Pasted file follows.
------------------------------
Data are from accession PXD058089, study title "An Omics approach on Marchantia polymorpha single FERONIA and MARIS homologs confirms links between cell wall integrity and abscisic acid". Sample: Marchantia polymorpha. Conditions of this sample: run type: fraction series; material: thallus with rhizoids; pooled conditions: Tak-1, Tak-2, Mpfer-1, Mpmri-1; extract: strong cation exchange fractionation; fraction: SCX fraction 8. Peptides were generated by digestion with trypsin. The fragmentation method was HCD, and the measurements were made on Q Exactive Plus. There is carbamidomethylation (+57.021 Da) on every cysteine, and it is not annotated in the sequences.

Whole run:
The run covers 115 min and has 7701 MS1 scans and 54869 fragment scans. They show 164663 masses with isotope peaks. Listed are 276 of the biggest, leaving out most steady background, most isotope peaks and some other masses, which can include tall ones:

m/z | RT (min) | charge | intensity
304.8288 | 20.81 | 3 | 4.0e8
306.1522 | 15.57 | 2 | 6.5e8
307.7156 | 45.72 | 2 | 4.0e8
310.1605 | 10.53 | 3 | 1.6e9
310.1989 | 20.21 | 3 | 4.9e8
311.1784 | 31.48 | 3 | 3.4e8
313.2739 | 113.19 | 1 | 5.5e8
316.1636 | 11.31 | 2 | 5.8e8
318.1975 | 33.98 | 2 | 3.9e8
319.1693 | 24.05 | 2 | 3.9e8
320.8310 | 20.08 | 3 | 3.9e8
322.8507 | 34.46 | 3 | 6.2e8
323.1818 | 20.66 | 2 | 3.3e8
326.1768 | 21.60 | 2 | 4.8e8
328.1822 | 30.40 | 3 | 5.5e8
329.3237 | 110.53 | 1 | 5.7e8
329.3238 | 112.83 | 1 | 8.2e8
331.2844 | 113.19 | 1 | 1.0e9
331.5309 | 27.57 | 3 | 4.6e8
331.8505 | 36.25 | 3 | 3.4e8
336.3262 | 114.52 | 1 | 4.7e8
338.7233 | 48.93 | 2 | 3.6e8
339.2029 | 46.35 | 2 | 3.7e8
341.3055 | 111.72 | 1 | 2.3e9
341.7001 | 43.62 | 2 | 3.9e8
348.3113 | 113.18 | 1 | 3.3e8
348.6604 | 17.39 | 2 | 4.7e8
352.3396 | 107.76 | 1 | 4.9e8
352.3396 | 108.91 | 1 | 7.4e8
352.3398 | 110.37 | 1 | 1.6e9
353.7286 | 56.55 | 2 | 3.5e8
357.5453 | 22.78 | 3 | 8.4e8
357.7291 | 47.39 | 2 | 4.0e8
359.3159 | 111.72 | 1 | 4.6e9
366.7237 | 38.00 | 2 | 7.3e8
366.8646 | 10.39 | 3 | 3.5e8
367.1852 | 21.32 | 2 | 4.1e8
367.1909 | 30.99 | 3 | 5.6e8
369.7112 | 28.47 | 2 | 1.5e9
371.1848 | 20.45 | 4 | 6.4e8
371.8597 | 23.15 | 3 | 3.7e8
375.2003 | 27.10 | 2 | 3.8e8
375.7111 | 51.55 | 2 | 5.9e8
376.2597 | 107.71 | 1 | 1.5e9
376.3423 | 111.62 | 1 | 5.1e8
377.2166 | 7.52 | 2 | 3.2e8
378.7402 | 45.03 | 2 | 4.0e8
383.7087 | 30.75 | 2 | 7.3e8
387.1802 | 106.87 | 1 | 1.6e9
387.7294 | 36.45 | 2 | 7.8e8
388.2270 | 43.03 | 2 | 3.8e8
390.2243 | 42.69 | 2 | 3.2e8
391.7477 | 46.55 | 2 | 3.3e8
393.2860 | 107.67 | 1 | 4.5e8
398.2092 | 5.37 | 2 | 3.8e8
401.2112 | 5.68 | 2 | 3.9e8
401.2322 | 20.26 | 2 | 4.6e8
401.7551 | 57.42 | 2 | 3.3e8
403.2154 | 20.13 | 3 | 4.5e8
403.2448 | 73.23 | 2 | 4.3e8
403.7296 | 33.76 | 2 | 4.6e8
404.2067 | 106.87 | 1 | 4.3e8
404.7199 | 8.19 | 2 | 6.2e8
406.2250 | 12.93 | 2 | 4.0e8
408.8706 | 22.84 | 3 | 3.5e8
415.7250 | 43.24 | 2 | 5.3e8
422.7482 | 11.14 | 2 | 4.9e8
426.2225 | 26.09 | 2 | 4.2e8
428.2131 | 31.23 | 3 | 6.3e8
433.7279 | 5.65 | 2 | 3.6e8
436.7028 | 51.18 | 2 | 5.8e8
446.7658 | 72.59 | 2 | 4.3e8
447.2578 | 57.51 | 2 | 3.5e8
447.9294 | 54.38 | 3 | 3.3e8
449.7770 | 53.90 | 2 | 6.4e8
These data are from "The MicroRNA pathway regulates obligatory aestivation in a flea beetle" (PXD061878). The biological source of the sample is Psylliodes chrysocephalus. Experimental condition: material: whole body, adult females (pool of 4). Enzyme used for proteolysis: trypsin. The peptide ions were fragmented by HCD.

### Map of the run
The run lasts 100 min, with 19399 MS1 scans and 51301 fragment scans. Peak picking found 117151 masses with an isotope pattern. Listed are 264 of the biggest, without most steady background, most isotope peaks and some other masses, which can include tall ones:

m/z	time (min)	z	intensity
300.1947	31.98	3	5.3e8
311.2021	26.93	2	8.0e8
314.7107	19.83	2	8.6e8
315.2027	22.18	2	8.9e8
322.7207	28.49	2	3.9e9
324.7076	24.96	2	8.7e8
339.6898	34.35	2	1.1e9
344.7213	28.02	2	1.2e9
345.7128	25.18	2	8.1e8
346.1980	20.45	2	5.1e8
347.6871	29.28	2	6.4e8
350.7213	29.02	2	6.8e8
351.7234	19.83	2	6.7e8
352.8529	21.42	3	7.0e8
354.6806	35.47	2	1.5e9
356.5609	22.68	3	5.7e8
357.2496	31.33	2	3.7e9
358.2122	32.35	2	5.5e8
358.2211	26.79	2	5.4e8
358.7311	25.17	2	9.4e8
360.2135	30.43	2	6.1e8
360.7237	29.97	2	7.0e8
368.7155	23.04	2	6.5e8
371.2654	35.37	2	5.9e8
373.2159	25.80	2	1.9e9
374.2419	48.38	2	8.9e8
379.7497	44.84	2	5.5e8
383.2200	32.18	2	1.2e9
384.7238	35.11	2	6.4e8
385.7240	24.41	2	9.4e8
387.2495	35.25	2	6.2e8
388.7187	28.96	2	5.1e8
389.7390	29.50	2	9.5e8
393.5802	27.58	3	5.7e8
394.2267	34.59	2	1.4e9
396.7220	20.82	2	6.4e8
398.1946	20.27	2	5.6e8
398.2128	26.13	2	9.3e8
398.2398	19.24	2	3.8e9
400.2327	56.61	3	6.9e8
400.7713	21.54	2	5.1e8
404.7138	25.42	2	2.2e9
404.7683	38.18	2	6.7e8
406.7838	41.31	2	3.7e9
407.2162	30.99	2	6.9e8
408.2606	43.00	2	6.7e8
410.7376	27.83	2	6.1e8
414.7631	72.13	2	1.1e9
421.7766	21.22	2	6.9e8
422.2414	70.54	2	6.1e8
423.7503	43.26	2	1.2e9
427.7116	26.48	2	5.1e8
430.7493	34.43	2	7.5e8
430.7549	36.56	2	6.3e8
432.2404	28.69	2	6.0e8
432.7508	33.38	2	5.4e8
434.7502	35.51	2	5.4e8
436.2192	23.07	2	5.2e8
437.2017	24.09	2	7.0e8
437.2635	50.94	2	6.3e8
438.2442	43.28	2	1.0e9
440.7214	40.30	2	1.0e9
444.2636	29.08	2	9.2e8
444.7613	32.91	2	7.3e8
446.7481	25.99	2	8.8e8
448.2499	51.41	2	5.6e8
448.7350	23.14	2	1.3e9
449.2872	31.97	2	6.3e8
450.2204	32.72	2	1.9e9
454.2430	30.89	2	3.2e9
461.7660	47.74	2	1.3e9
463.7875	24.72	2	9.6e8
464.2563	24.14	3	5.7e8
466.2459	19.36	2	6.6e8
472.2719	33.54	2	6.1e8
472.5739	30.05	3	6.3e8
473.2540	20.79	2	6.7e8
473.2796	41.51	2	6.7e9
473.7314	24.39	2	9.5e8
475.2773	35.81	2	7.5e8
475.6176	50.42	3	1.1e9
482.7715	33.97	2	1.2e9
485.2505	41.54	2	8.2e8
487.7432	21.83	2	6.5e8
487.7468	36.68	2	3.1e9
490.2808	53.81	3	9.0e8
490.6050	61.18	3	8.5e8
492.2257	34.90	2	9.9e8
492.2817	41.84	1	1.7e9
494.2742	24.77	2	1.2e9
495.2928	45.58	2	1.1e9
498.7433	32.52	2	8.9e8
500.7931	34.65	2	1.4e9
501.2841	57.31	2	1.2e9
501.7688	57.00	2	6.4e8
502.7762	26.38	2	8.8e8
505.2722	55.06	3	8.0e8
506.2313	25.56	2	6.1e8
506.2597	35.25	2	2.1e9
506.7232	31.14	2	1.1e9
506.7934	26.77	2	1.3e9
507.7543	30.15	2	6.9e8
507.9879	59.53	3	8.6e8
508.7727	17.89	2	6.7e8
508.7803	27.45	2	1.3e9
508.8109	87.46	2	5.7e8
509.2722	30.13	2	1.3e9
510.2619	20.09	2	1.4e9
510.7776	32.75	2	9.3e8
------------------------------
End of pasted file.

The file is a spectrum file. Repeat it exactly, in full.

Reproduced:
Data are from accession PXD058089, study title "An Omics approach on Marchantia polymorpha single FERONIA and MARIS homologs confirms links between cell wall integrity and abscisic acid". Sample: Marchantia polymorpha. Conditions of this sample: run type: fraction series; material: thallus with rhizoids; pooled conditions: Tak-1, Tak-2, Mpfer-1, Mpmri-1; extract: strong cation exchange fractionation; fraction: SCX fraction 8. Peptides were generated by digestion with trypsin. The fragmentation method was HCD, and the measurements were made on Q Exactive Plus. There is carbamidomethylation (+57.021 Da) on every cysteine, and it is not annotated in the sequences.

Whole run:
The run covers 115 min and has 7701 MS1 scans and 54869 fragment scans. They show 164663 masses with isotope peaks. Listed are 276 of the biggest, leaving out most steady background, most isotope peaks and some other masses, which can include tall ones:

m/z | RT (min) | charge | intensity
304.8288 | 20.81 | 3 | 4.0e8
306.1522 | 15.57 | 2 | 6.5e8
307.7156 | 45.72 | 2 | 4.0e8
310.1605 | 10.53 | 3 | 1.6e9
310.1989 | 20.21 | 3 | 4.9e8
311.1784 | 31.48 | 3 | 3.4e8
313.2739 | 113.19 | 1 | 5.5e8
316.1636 | 11.31 | 2 | 5.8e8
318.1975 | 33.98 | 2 | 3.9e8
319.1693 | 24.05 | 2 | 3.9e8
320.8310 | 20.08 | 3 | 3.9e8
322.8507 | 34.46 | 3 | 6.2e8
323.1818 | 20.66 | 2 | 3.3e8
326.1768 | 21.60 | 2 | 4.8e8
328.1822 | 30.40 | 3 | 5.5e8
329.3237 | 110.53 | 1 | 5.7e8
329.3238 | 112.83 | 1 | 8.2e8
331.2844 | 113.19 | 1 | 1.0e9
331.5309 | 27.57 | 3 | 4.6e8
331.8505 | 36.25 | 3 | 3.4e8
336.3262 | 114.52 | 1 | 4.7e8
338.7233 | 48.93 | 2 | 3.6e8
339.2029 | 46.35 | 2 | 3.7e8
341.3055 | 111.72 | 1 | 2.3e9
341.7001 | 43.62 | 2 | 3.9e8
348.3113 | 113.18 | 1 | 3.3e8
348.6604 | 17.39 | 2 | 4.7e8
352.3396 | 107.76 | 1 | 4.9e8
352.3396 | 108.91 | 1 | 7.4e8
352.3398 | 110.37 | 1 | 1.6e9
353.7286 | 56.55 | 2 | 3.5e8
357.5453 | 22.78 | 3 | 8.4e8
357.7291 | 47.39 | 2 | 4.0e8
359.3159 | 111.72 | 1 | 4.6e9
366.7237 | 38.00 | 2 | 7.3e8
366.8646 | 10.39 | 3 | 3.5e8
367.1852 | 21.32 | 2 | 4.1e8
367.1909 | 30.99 | 3 | 5.6e8
369.7112 | 28.47 | 2 | 1.5e9
371.1848 | 20.45 | 4 | 6.4e8
371.8597 | 23.15 | 3 | 3.7e8
375.2003 | 27.10 | 2 | 3.8e8
375.7111 | 51.55 | 2 | 5.9e8
376.2597 | 107.71 | 1 | 1.5e9
376.3423 | 111.62 | 1 | 5.1e8
377.2166 | 7.52 | 2 | 3.2e8
378.7402 | 45.03 | 2 | 4.0e8
383.7087 | 30.75 | 2 | 7.3e8
387.1802 | 106.87 | 1 | 1.6e9
387.7294 | 36.45 | 2 | 7.8e8
388.2270 | 43.03 | 2 | 3.8e8
390.2243 | 42.69 | 2 | 3.2e8
391.7477 | 46.55 | 2 | 3.3e8
393.2860 | 107.67 | 1 | 4.5e8
398.2092 | 5.37 | 2 | 3.8e8
401.2112 | 5.68 | 2 | 3.9e8
401.2322 | 20.26 | 2 | 4.6e8
401.7551 | 57.42 | 2 | 3.3e8
403.2154 | 20.13 | 3 | 4.5e8
403.2448 | 73.23 | 2 | 4.3e8
403.7296 | 33.76 | 2 | 4.6e8
404.2067 | 106.87 | 1 | 4.3e8
404.7199 | 8.19 | 2 | 6.2e8
406.2250 | 12.93 | 2 | 4.0e8
408.8706 | 22.84 | 3 | 3.5e8
415.7250 | 43.24 | 2 | 5.3e8
422.7482 | 11.14 | 2 | 4.9e8
426.2225 | 26.09 | 2 | 4.2e8
428.2131 | 31.23 | 3 | 6.3e8
433.7279 | 5.65 | 2 | 3.6e8
436.7028 | 51.18 | 2 | 5.8e8
446.7658 | 72.59 | 2 | 4.3e8
447.2578 | 57.51 | 2 | 3.5e8
447.9294 | 54.38 | 3 | 3.3e8
449.7770 | 53.90 | 2 | 6.4e8
These data are from "The MicroRNA pathway regulates obligatory aestivation in a flea beetle" (PXD061878). The biological source of the sample is Psylliodes chrysocephalus. Experimental condition: material: whole body, adult females (pool of 4). Enzyme used for proteolysis: trypsin. The peptide ions were fragmented by HCD.

### Map of the run
The run lasts 100 min, with 19399 MS1 scans and 51301 fragment scans. Peak picking found 117151 masses with an isotope pattern. Listed are 264 of the biggest, without most steady background, most isotope peaks and some other masses, which can include tall ones:

m/z	time (min)	z	intensity
300.1947	31.98	3	5.3e8
311.2021	26.93	2	8.0e8
314.7107	19.83	2	8.6e8
315.2027	22.18	2	8.9e8
322.7207	28.49	2	3.9e9
324.7076	24.96	2	8.7e8
339.6898	34.35	2	1.1e9
344.7213	28.02	2	1.2e9
345.7128	25.18	2	8.1e8
346.1980	20.45	2	5.1e8
347.6871	29.28	2	6.4e8
350.7213	29.02	2	6.8e8
351.7234	19.83	2	6.7e8
352.8529	21.42	3	7.0e8
354.6806	35.47	2	1.5e9
356.5609	22.68	3	5.7e8
357.2496	31.33	2	3.7e9
358.2122	32.35	2	5.5e8
358.2211	26.79	2	5.4e8
358.7311	25.17	2	9.4e8
360.2135	30.43	2	6.1e8
360.7237	29.97	2	7.0e8
368.7155	23.04	2	6.5e8
371.2654	35.37	2	5.9e8
373.2159	25.80	2	1.9e9
374.2419	48.38	2	8.9e8
379.7497	44.84	2	5.5e8
383.2200	32.18	2	1.2e9
384.7238	35.11	2	6.4e8
385.7240	24.41	2	9.4e8
387.2495	35.25	2	6.2e8
388.7187	28.96	2	5.1e8
389.7390	29.50	2	9.5e8
393.5802	27.58	3	5.7e8
394.2267	34.59	2	1.4e9
396.7220	20.82	2	6.4e8
398.1946	20.27	2	5.6e8
398.2128	26.13	2	9.3e8
398.2398	19.24	2	3.8e9
400.2327	56.61	3	6.9e8
400.7713	21.54	2	5.1e8
404.7138	25.42	2	2.2e9
404.7683	38.18	2	6.7e8
406.7838	41.31	2	3.7e9
407.2162	30.99	2	6.9e8
408.2606	43.00	2	6.7e8
410.7376	27.83	2	6.1e8
414.7631	72.13	2	1.1e9
421.7766	21.22	2	6.9e8
422.2414	70.54	2	6.1e8
423.7503	43.26	2	1.2e9
427.7116	26.48	2	5.1e8
430.7493	34.43	2	7.5e8
430.7549	36.56	2	6.3e8
432.2404	28.69	2	6.0e8
432.7508	33.38	2	5.4e8
434.7502	35.51	2	5.4e8
436.2192	23.07	2	5.2e8
437.2017	24.09	2	7.0e8
437.2635	50.94	2	6.3e8
438.2442	43.28	2	1.0e9
440.7214	40.30	2	1.0e9
444.2636	29.08	2	9.2e8
444.7613	32.91	2	7.3e8
446.7481	25.99	2	8.8e8
448.2499	51.41	2	5.6e8
448.7350	23.14	2	1.3e9
449.2872	31.97	2	6.3e8
450.2204	32.72	2	1.9e9
454.2430	30.89	2	3.2e9
461.7660	47.74	2	1.3e9
463.7875	24.72	2	9.6e8
464.2563	24.14	3	5.7e8
466.2459	19.36	2	6.6e8
472.2719	33.54	2	6.1e8
472.5739	30.05	3	6.3e8
473.2540	20.79	2	6.7e8
473.2796	41.51	2	6.7e9
473.7314	24.39	2	9.5e8
475.2773	35.81	2	7.5e8
475.6176	50.42	3	1.1e9
482.7715	33.97	2	1.2e9
485.2505	41.54	2	8.2e8
487.7432	21.83	2	6.5e8
487.7468	36.68	2	3.1e9
490.2808	53.81	3	9.0e8
490.6050	61.18	3	8.5e8
492.2257	34.90	2	9.9e8
492.2817	41.84	1	1.7e9
494.2742	24.77	2	1.2e9
495.2928	45.58	2	1.1e9
498.7433	32.52	2	8.9e8
500.7931	34.65	2	1.4e9
501.2841	57.31	2	1.2e9
501.7688	57.00	2	6.4e8
502.7762	26.38	2	8.8e8
505.2722	55.06	3	8.0e8
506.2313	25.56	2	6.1e8
506.2597	35.25	2	2.1e9
506.7232	31.14	2	1.1e9
506.7934	26.77	2	1.3e9
507.7543	30.15	2	6.9e8
507.9879	59.53	3	8.6e8
508.7727	17.89	2	6.7e8
508.7803	27.45	2	1.3e9
508.8109	87.46	2	5.7e8
509.2722	30.13	2	1.3e9
510.2619	20.09	2	1.4e9
510.7776	32.75	2	9.3e8